A loop diuretic is the diuretic of choice for treating a fluid overloaded HF patient, regardless of type. Furosemide, bumetanide, and torsemide are examples of loop diuretics generally administered in response to fluid overload. High doses can lead to diminished hearing or hearing loss and kidney dysfunction, electrolyte imbalances, volume depletion, and ventricular arrhythmias. Observe for these adverse reactions and notify the healthcare provider if evident. See Administering and monitoring diuretic therapy for more nursing considerations.
When a patient presents with worsening fluid overload, an increased dose of diuretic may be prescribed. But if the overload is moderate to severe, the healthcare provider may order hospital observation or admission for I.V. diuretic therapy and cardiac monitoring. If diuretic response isn't sufficient, the dose can be titrated up or another class of diuretic may be given in conjunction with the loop diuretic to strengthen the effectiveness of diuresis. For decompensated HF, the next choice of diuretic is often a thiazide-like diuretic such as metolazone. A thiazide-like drug should be administered about a half hour before the loop diuretic to achieve the best possible synergy and most potent diuresis.
The goal of therapy for HF is to cut back on the diuretic when possible and to optimize the agents known to quell the neurohormonal stimulation that triggers HF exacerbation.
Digoxin is the only oral positive inotrope available. It helps to improve the pumping action of the heart while reducing myocardial oxygen demand. It's used in HF patients with shortness of breath on mild exertion or at rest (New York Heart Association Classes III and IV). Studies show digoxin is useful in improving symptoms and preventing rehospitalization. Unfortunately, there's a very narrow therapeutic window with this medication and too much can build up in the bloodstream quickly, especially when kidney dysfunction is present. Watch for bradycardia, nausea, vomiting, or increasing fatigue. See Digoxin use and toxicity in HF for more nursing considerations.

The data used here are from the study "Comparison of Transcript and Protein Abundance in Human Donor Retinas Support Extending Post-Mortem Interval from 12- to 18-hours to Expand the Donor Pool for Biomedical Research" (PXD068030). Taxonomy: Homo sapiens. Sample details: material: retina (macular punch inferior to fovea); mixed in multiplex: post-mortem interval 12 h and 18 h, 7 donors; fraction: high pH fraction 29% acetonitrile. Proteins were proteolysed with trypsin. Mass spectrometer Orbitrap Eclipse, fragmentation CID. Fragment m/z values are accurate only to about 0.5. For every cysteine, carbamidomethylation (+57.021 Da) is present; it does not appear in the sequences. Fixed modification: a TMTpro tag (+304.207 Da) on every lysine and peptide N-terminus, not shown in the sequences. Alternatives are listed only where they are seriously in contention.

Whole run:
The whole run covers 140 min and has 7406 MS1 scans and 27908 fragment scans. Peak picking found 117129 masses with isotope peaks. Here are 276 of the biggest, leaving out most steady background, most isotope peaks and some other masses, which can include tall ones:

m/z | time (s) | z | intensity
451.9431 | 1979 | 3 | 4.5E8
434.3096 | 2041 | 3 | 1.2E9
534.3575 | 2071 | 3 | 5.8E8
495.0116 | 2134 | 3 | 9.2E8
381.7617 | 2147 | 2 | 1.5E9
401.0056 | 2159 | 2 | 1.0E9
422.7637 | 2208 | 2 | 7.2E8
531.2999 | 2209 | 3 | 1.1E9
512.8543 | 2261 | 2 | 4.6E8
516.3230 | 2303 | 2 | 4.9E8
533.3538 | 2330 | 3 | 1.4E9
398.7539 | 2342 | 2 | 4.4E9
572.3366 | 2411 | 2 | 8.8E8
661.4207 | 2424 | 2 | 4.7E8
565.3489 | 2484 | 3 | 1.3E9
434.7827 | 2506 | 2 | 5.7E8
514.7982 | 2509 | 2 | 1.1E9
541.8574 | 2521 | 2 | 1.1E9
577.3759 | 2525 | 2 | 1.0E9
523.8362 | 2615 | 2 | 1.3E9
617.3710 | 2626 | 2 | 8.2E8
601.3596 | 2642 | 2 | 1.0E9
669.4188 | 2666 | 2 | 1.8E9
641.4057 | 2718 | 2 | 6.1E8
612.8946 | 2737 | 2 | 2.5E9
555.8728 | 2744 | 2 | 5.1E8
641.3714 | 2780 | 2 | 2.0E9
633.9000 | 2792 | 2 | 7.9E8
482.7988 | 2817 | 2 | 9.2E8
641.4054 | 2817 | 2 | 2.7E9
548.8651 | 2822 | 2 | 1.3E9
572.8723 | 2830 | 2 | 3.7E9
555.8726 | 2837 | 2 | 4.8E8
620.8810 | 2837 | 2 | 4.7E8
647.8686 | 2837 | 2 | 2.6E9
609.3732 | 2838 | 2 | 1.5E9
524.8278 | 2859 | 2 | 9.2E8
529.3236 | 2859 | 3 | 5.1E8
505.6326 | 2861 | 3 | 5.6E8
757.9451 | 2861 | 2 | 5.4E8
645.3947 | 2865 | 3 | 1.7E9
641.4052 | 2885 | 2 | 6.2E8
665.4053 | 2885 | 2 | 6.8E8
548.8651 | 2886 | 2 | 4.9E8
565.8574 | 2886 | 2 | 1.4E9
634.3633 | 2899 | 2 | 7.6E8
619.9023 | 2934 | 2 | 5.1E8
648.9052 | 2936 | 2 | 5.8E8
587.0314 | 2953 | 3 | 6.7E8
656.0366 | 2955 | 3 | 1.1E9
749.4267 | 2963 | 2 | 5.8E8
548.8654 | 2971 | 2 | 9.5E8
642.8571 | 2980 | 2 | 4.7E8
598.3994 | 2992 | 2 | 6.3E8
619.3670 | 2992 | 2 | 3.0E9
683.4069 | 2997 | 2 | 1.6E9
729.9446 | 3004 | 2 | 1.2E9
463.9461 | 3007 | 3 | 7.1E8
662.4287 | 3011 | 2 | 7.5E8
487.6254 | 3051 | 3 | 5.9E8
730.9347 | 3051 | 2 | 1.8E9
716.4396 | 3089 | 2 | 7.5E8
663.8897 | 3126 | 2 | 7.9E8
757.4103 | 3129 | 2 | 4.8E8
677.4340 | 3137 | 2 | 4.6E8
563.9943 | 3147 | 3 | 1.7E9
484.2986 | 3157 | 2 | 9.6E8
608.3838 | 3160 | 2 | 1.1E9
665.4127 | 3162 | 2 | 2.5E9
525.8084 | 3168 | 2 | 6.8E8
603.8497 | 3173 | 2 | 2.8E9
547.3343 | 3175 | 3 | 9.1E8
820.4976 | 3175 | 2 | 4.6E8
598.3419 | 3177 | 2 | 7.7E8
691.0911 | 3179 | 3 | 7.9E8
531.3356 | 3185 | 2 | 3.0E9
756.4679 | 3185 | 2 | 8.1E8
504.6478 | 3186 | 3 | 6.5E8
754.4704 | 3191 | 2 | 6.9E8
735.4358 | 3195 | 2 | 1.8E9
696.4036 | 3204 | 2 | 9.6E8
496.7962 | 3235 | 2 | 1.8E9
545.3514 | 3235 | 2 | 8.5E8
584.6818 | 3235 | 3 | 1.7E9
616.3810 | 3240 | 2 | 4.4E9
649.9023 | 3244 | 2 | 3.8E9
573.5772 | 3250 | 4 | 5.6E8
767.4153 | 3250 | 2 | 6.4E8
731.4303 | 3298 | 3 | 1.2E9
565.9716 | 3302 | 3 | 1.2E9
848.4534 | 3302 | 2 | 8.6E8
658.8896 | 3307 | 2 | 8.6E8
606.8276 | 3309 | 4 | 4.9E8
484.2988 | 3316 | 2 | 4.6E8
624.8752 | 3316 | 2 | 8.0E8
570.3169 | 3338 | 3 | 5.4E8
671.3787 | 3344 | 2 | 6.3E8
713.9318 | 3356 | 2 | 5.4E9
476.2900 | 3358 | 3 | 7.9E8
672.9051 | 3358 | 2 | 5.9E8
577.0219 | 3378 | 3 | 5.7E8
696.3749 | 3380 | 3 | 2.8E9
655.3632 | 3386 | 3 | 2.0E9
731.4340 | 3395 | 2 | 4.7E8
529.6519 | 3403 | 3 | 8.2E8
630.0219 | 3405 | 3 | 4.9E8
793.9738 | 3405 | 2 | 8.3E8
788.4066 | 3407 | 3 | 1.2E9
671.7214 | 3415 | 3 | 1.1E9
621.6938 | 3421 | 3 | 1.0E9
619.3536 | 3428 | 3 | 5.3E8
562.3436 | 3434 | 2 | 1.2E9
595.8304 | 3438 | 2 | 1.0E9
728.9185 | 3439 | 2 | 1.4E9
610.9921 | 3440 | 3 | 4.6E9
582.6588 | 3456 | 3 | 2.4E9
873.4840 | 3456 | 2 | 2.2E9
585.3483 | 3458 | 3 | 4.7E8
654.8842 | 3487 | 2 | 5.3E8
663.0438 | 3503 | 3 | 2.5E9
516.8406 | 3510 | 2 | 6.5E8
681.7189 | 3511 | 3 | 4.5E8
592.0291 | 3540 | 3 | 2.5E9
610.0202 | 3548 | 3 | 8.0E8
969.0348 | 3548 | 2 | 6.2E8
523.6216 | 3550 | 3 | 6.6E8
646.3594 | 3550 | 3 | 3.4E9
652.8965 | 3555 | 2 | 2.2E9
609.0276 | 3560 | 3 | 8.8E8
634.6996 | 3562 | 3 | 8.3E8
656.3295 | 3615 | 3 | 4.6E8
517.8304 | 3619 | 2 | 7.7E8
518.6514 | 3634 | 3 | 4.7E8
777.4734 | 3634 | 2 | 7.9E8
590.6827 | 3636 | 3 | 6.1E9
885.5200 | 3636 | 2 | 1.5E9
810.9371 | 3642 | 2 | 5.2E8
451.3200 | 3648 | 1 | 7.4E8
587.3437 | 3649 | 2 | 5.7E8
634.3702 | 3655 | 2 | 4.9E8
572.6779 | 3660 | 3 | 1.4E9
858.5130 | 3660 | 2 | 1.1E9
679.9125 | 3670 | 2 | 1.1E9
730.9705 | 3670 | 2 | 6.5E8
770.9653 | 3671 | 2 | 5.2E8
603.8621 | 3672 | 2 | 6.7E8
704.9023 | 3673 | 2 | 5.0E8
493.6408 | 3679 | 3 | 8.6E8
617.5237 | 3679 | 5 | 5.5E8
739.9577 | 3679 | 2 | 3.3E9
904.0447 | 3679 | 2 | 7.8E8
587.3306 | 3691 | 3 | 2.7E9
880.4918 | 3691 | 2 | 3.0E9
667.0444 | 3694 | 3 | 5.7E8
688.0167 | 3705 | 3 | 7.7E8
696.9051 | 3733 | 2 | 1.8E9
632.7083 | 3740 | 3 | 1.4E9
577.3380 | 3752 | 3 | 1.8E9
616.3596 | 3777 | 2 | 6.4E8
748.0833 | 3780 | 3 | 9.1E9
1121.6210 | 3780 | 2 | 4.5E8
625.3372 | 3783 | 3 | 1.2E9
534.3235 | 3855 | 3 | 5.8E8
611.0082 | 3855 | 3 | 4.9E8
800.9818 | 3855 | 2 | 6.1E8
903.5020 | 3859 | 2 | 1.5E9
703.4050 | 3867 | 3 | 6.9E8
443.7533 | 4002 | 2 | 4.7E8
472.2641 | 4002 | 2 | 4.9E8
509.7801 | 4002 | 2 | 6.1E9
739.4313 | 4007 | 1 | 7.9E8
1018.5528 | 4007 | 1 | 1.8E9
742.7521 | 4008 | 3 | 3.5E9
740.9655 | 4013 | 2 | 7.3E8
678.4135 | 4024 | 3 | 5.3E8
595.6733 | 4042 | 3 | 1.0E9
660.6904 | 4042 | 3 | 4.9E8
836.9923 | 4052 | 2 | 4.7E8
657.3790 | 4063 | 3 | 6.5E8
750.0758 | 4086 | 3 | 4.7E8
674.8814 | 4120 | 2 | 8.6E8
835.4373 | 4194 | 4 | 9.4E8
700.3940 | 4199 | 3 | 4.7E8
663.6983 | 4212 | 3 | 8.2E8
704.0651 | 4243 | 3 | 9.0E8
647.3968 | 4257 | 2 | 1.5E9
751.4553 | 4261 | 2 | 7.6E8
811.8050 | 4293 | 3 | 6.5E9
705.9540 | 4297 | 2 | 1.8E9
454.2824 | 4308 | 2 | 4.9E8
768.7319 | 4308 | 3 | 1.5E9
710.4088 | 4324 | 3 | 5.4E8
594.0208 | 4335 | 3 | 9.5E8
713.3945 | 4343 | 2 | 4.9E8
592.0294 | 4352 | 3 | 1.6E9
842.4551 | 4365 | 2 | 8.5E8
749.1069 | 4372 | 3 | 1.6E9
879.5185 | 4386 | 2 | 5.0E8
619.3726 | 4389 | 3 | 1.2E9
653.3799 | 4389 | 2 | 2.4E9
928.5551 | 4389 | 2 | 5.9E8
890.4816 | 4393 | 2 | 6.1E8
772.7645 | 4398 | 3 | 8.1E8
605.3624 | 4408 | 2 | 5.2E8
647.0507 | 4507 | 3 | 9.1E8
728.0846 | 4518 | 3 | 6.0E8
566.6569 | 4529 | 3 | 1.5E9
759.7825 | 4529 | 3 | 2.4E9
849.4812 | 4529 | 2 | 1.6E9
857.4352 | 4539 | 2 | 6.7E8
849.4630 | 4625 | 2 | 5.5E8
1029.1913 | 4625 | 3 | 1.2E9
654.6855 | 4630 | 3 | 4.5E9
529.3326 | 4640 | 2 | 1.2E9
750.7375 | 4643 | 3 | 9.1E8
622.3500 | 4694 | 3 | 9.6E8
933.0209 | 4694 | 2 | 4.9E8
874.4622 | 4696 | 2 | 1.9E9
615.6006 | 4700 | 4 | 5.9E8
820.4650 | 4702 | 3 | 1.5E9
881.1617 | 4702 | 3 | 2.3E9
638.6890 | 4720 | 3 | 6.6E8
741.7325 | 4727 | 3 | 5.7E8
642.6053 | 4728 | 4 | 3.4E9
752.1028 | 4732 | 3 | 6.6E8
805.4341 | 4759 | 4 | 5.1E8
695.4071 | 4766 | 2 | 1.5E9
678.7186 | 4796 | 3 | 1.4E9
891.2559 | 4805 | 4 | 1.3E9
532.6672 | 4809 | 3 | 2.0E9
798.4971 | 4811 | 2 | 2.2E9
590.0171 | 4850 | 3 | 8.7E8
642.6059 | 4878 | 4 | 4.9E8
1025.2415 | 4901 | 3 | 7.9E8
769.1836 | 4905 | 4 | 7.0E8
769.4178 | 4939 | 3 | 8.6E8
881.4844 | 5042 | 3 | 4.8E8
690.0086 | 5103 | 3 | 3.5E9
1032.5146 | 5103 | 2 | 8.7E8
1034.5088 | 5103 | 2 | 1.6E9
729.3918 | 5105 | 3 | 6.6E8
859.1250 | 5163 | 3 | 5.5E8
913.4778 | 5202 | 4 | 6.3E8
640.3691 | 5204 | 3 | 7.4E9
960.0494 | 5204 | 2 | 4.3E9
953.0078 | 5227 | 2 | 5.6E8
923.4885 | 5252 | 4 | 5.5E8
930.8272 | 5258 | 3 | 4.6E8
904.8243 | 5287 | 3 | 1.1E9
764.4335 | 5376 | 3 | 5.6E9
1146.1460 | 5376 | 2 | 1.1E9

The healthcare provider may ask you to draw a digoxin level from time to time to assess for a therapeutic range. In this case, don't administer the dose on the day blood is to be drawn until after the lab specimen result is available to prevent a falsely high serum level.
Beyond the standard
When HF doesn't respond to standard therapy, more aggressive measures need to be instituted. There are several pharmacologic agents that can be administered I.V. Nesiritide, a natriuretic and balanced vasodilator that acts to offload fluid and pressure from the heart and lungs while diuresing/natriuresing the patient, may be useful when other agents have failed. Hypotension is the most common adverse reaction, and the patient's kidney function should be monitored. Nesiritide requires a separate I.V. site so it doesn't interact with many preservatives found in other I.V. drugs the patient may be receiving.
Other I.V. medications that may be prescribed include milrinone and dobutamine to improve the contractility of the heart and forward blood flow in patients not responding well to other therapy. Milrinone is known as an inodilator because it's a balanced vasodilator and has a positive inotropic effect. It's used 24/7 as a bridge to transplant for some patients. Milrinone can produce thrombocytopenia. Dobutamine is a synthetic catecholamine-like epinephrine used for refractory decompensated HF and often for cardiogenic shock. Long-term use of these agents can increase mortality; in the short term, they do help improve HF symptoms. Both of these agents increase myocardial oxygen demand and arrhythmias, and they both carry the risk of ventricular arrhythmias.